May 10, 2022
A Basic Guide to Hypothyroidism
Also referred to as underactive thyroid, this disease occurs when the thyroid doesn't produce and release enough thyroid hormone into the bloodstream. The thyroid hormone's main job is to run and manage the metabolism. The lack of this hormone causes your metabolism to slow down, creating issues throughout the body.
Signs and symptoms of hypothyroidism
Symptoms of hypothyroidism can vary from person to person based on the severity of the hormone deficiency.
Common signs and symptoms of hypothyroidism include:
Unable to tolerate the cold
Dry skin and hair
Voice becomes hoarse
Numbness and tingling in hands
Increased blood cholesterol level
Muscle aches and stiffness
Heavier, irregular menstrual periods
Decreased heart rate
Brain fog/ memory trouble
The American Thyroid Association reports that around 60% of people are unaware that they have a thyroid disease. That's because symptoms can develop slowly over several years. Many people don't notice or attribute symptoms, like weight gain and fatigue, to getting older.
How does hypothyroidism affect infants
Most states in the US perform a thyroid blood test on newborns 1-3 days to detect congenital hypothyroidism.
Some babies may not show any signs of hypothyroidism, but some symptoms include:
Jaundice (yellowing of the skin and whites of the eyes)
A large, protruding tongue
An umbilical hernia
Poor muscle tone
Left untreated, congenital hypothyroidism can cause heart failure, permanent mental disabilities, lack of growth development, and anemia.
Most children will need to take synthetic thyroid hormones to help ensure that they manage their thyroid correctly. However, there are some cases in which a child’s thyroid may start working properly again.
Causes of Hypothyroidism
There can be many reasons why the thyroid gland can't produce enough thyroid hormone, including:
Autoimmune disease- Hashimoto's diseaseis the most common
Surgery or radiation treatment of the thyroid gland
Over-response to hyperthyroidism treatment
Damage to the pituitary gland
Who is at risk for hypothyroidism?
An underactive thyroid can affect anyone at any age. However, some people are more at risk of developing it.
Risk factors for hypothyroidism include:
Age - the disease is more common in people over 50 years old
Gender - women are more prone to develop it than men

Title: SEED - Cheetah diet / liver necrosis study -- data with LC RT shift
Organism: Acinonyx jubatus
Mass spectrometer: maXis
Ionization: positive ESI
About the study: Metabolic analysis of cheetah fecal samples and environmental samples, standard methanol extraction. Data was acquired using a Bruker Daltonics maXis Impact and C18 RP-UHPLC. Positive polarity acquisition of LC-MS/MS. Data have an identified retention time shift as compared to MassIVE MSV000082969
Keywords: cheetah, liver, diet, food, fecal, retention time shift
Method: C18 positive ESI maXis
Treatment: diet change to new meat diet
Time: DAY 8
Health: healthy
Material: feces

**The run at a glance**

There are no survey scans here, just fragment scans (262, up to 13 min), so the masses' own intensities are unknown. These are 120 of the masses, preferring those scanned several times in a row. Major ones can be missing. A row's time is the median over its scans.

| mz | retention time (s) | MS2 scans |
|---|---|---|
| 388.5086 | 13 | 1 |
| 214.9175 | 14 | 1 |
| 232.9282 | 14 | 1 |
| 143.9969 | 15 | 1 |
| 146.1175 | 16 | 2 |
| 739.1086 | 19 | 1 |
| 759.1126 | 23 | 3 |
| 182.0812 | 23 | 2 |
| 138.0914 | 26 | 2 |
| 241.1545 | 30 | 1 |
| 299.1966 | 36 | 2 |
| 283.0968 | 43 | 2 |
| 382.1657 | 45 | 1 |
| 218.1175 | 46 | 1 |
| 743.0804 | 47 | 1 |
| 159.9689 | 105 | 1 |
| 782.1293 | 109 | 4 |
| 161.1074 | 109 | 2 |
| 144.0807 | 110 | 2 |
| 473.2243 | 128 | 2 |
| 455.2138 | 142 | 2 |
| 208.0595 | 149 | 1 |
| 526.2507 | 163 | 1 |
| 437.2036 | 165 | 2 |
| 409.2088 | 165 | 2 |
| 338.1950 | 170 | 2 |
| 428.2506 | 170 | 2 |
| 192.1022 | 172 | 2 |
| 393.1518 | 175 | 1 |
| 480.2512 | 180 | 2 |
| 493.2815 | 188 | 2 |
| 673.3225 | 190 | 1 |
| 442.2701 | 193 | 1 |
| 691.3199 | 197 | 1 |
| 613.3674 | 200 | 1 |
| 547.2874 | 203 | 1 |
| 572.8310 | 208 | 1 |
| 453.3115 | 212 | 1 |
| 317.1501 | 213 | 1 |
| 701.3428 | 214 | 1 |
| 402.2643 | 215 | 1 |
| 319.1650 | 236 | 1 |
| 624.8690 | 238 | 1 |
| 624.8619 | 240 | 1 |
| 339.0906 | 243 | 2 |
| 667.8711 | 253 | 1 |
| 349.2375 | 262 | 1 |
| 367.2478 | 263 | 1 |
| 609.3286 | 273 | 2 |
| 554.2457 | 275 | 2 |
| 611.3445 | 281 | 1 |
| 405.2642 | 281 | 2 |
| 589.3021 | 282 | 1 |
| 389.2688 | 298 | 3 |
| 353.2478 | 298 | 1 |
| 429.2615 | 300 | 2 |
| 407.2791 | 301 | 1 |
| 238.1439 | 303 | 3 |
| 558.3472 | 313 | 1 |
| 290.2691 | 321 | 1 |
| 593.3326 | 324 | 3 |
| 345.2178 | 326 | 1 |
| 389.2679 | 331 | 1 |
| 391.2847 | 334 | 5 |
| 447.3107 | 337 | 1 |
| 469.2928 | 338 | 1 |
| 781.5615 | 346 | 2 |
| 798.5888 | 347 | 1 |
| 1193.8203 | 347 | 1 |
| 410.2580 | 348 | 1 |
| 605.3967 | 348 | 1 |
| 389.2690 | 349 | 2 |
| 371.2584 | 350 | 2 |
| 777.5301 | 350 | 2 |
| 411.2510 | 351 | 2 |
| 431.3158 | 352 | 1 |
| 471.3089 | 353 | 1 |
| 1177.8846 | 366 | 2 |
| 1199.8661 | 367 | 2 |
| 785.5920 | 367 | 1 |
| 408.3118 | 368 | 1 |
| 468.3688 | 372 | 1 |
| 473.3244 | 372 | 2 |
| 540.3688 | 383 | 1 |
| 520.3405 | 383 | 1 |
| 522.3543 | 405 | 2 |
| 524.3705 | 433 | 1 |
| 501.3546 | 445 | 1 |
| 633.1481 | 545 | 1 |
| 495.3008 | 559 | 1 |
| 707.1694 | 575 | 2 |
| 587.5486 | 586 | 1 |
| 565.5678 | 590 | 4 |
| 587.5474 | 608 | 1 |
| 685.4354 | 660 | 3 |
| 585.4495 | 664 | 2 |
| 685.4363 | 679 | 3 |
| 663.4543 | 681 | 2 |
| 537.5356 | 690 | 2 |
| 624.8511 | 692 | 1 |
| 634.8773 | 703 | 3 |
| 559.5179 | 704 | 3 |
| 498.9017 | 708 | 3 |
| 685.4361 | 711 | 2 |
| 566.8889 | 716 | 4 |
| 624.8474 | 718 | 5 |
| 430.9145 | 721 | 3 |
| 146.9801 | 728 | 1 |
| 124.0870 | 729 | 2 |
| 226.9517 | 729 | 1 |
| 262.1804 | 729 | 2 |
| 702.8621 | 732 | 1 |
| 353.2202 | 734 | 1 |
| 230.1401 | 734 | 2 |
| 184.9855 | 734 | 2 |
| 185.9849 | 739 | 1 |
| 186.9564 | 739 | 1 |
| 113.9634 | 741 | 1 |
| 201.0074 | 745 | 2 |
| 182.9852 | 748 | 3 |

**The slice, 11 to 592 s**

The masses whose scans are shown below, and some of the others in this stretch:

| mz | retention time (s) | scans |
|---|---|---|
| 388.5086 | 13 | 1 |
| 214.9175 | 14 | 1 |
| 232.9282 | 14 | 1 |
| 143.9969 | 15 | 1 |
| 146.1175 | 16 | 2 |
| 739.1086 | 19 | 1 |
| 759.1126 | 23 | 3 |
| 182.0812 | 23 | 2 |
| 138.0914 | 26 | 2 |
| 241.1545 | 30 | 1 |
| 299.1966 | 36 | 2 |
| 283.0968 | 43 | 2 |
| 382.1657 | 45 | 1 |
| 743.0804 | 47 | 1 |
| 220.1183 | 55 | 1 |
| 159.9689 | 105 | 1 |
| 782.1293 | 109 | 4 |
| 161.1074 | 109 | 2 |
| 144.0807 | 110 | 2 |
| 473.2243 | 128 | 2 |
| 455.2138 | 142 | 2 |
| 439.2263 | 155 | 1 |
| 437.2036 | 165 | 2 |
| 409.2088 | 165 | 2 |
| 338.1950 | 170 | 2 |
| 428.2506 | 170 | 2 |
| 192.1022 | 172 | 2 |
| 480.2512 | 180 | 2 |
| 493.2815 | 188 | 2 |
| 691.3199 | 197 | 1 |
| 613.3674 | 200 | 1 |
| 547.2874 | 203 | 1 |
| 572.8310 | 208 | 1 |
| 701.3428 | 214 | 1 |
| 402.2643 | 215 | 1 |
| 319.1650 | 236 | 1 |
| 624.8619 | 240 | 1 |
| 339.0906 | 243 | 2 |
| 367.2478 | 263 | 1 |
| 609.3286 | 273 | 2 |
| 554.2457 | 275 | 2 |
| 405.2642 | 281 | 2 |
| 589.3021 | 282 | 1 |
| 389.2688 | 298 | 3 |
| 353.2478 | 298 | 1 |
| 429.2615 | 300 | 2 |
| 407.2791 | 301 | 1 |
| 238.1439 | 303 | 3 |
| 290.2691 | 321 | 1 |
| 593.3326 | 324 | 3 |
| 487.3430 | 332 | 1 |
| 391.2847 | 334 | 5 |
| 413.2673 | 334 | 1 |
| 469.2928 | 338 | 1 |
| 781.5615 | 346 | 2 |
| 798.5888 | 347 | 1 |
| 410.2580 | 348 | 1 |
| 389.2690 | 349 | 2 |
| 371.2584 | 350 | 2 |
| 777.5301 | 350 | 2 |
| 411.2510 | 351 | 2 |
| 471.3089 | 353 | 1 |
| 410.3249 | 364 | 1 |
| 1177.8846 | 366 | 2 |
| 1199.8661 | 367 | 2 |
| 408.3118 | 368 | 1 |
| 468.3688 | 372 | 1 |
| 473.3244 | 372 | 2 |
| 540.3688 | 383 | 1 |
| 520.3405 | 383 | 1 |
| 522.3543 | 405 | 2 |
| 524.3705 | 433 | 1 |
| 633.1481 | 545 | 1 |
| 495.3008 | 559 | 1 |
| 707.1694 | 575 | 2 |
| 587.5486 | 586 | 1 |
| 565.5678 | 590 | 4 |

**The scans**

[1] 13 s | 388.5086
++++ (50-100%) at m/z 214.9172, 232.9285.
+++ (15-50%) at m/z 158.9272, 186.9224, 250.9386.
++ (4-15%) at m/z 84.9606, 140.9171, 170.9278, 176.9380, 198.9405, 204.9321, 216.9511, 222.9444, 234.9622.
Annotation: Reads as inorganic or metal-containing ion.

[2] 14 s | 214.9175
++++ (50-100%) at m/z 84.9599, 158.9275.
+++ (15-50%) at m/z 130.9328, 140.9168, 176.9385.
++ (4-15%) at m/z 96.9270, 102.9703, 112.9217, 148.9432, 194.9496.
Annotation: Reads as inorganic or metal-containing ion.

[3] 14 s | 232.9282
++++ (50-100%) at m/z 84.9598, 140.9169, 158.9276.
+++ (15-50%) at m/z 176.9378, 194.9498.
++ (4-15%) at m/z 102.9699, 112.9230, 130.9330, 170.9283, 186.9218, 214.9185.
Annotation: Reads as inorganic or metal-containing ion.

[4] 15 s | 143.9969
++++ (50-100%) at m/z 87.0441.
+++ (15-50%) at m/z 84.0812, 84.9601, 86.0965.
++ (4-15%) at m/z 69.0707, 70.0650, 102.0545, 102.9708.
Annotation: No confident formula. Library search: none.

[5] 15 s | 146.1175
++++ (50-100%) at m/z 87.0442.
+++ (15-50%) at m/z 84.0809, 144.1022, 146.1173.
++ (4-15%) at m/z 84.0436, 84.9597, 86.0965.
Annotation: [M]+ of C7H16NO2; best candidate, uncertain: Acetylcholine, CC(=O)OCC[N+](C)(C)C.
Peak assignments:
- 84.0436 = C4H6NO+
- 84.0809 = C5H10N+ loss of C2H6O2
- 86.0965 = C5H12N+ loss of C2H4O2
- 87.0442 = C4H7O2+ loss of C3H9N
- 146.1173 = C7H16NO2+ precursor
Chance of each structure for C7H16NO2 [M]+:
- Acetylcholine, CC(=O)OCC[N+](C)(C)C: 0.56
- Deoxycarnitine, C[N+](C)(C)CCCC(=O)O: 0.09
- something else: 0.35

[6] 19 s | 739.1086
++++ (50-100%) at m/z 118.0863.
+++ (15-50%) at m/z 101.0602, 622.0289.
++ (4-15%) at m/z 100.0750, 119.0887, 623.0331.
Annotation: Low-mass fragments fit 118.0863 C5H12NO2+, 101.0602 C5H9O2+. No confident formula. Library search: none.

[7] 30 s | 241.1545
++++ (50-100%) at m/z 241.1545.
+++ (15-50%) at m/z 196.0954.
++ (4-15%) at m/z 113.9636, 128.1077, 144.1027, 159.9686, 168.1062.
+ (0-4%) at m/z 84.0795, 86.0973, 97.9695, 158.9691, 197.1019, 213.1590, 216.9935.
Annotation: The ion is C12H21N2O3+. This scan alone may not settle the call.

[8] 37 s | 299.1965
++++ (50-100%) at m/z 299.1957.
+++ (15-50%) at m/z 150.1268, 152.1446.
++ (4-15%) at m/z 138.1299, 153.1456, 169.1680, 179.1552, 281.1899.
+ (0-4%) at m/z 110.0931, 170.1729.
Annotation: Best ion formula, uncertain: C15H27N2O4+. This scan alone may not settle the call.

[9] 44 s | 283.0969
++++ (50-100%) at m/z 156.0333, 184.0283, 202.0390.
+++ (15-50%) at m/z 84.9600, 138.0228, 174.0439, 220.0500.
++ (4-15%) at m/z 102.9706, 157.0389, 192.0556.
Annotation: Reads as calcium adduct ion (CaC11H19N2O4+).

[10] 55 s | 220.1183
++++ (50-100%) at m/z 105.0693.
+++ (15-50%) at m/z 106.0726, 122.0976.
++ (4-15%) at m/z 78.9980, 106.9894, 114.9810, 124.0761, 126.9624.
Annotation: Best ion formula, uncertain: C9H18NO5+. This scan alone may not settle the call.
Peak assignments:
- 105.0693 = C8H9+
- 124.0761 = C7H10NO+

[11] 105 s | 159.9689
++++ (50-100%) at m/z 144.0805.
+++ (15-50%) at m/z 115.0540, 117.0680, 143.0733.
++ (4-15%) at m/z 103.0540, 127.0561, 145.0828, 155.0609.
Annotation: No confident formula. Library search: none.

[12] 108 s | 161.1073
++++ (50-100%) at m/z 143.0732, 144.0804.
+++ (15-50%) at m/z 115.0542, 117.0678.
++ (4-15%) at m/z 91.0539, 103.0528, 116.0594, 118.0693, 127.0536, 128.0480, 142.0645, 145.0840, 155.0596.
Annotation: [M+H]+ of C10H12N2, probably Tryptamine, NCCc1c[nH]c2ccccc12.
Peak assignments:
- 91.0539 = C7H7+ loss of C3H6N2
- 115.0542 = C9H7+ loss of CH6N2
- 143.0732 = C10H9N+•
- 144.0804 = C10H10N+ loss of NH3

Family history of thyroid or autoimmune diseases
Exposure to radiation on the neck or upper chest area
Hypothyroidism and pregnancy
Women with undiagnosed or unmanaged hypothyroidism may experience trouble conceiving. It's important to talk to your doctor if you are diagnosed with hypothyroidism before becoming pregnant, so they can adequately monitor your hormone levels and adjust your thyroid medication as needed.
Several hypothyroidism symptoms are similar to pregnancy symptoms, like weight gain and extreme fatigue. Therefore, you should always consult your doctor about all symptoms you are experiencing and any changes you notice as your progress through pregnancy.
If hypothyroidism is not managed during pregnancy, women can experience:
high blood pressure in late pregnancy
giving birth to a baby with low birth weight or stillbirth
How is hypothyroidism diagnosed?
Since signs of underactive thyroid are often mistaken for other medical conditions or diseases, it's important to see your doctor, especially if these are newer symptoms.
You should provide your medical history to your healthcare provider at your appointment. This includes any and all medications you have or are taking, recent changes in your health, any surgeries or radiation therapies you've had on your thyroid, and family history of thyroid disease.
Your doctor will perform a physical exam as well.
Diagnosis of hypothyroidism is based on your symptoms and the results of thyroid function tests:
Treatment for Hypothyroidism
Unfortunately, hypothyroidism is a lifelong condition for most people. However, current medications for hypothyroidism are effective, safe, and can improve symptoms and quality of life.
Underactive thyroid medications replace the hormone the body is missing due to the disease. The most common medicine prescribed is the synthetic thyroid hormone levothyroxine sodium (Levoxyl/Synthroid).
Although it may take some time for your doctor to find the correct dosage, you should start to feel better shortly after you start treatment for hypothroidism. It's also very common to have your dosage levels fluctuate over time.
Before making any diet or medication changes, always talk to your doctor first because some foods, supplements, and medicines can affect your hypothyroidism prescription.
What happens if hypothyroidism is left untreated?
Unmanaged hypothyroidism can lead to serious and life-threatening conditions such as:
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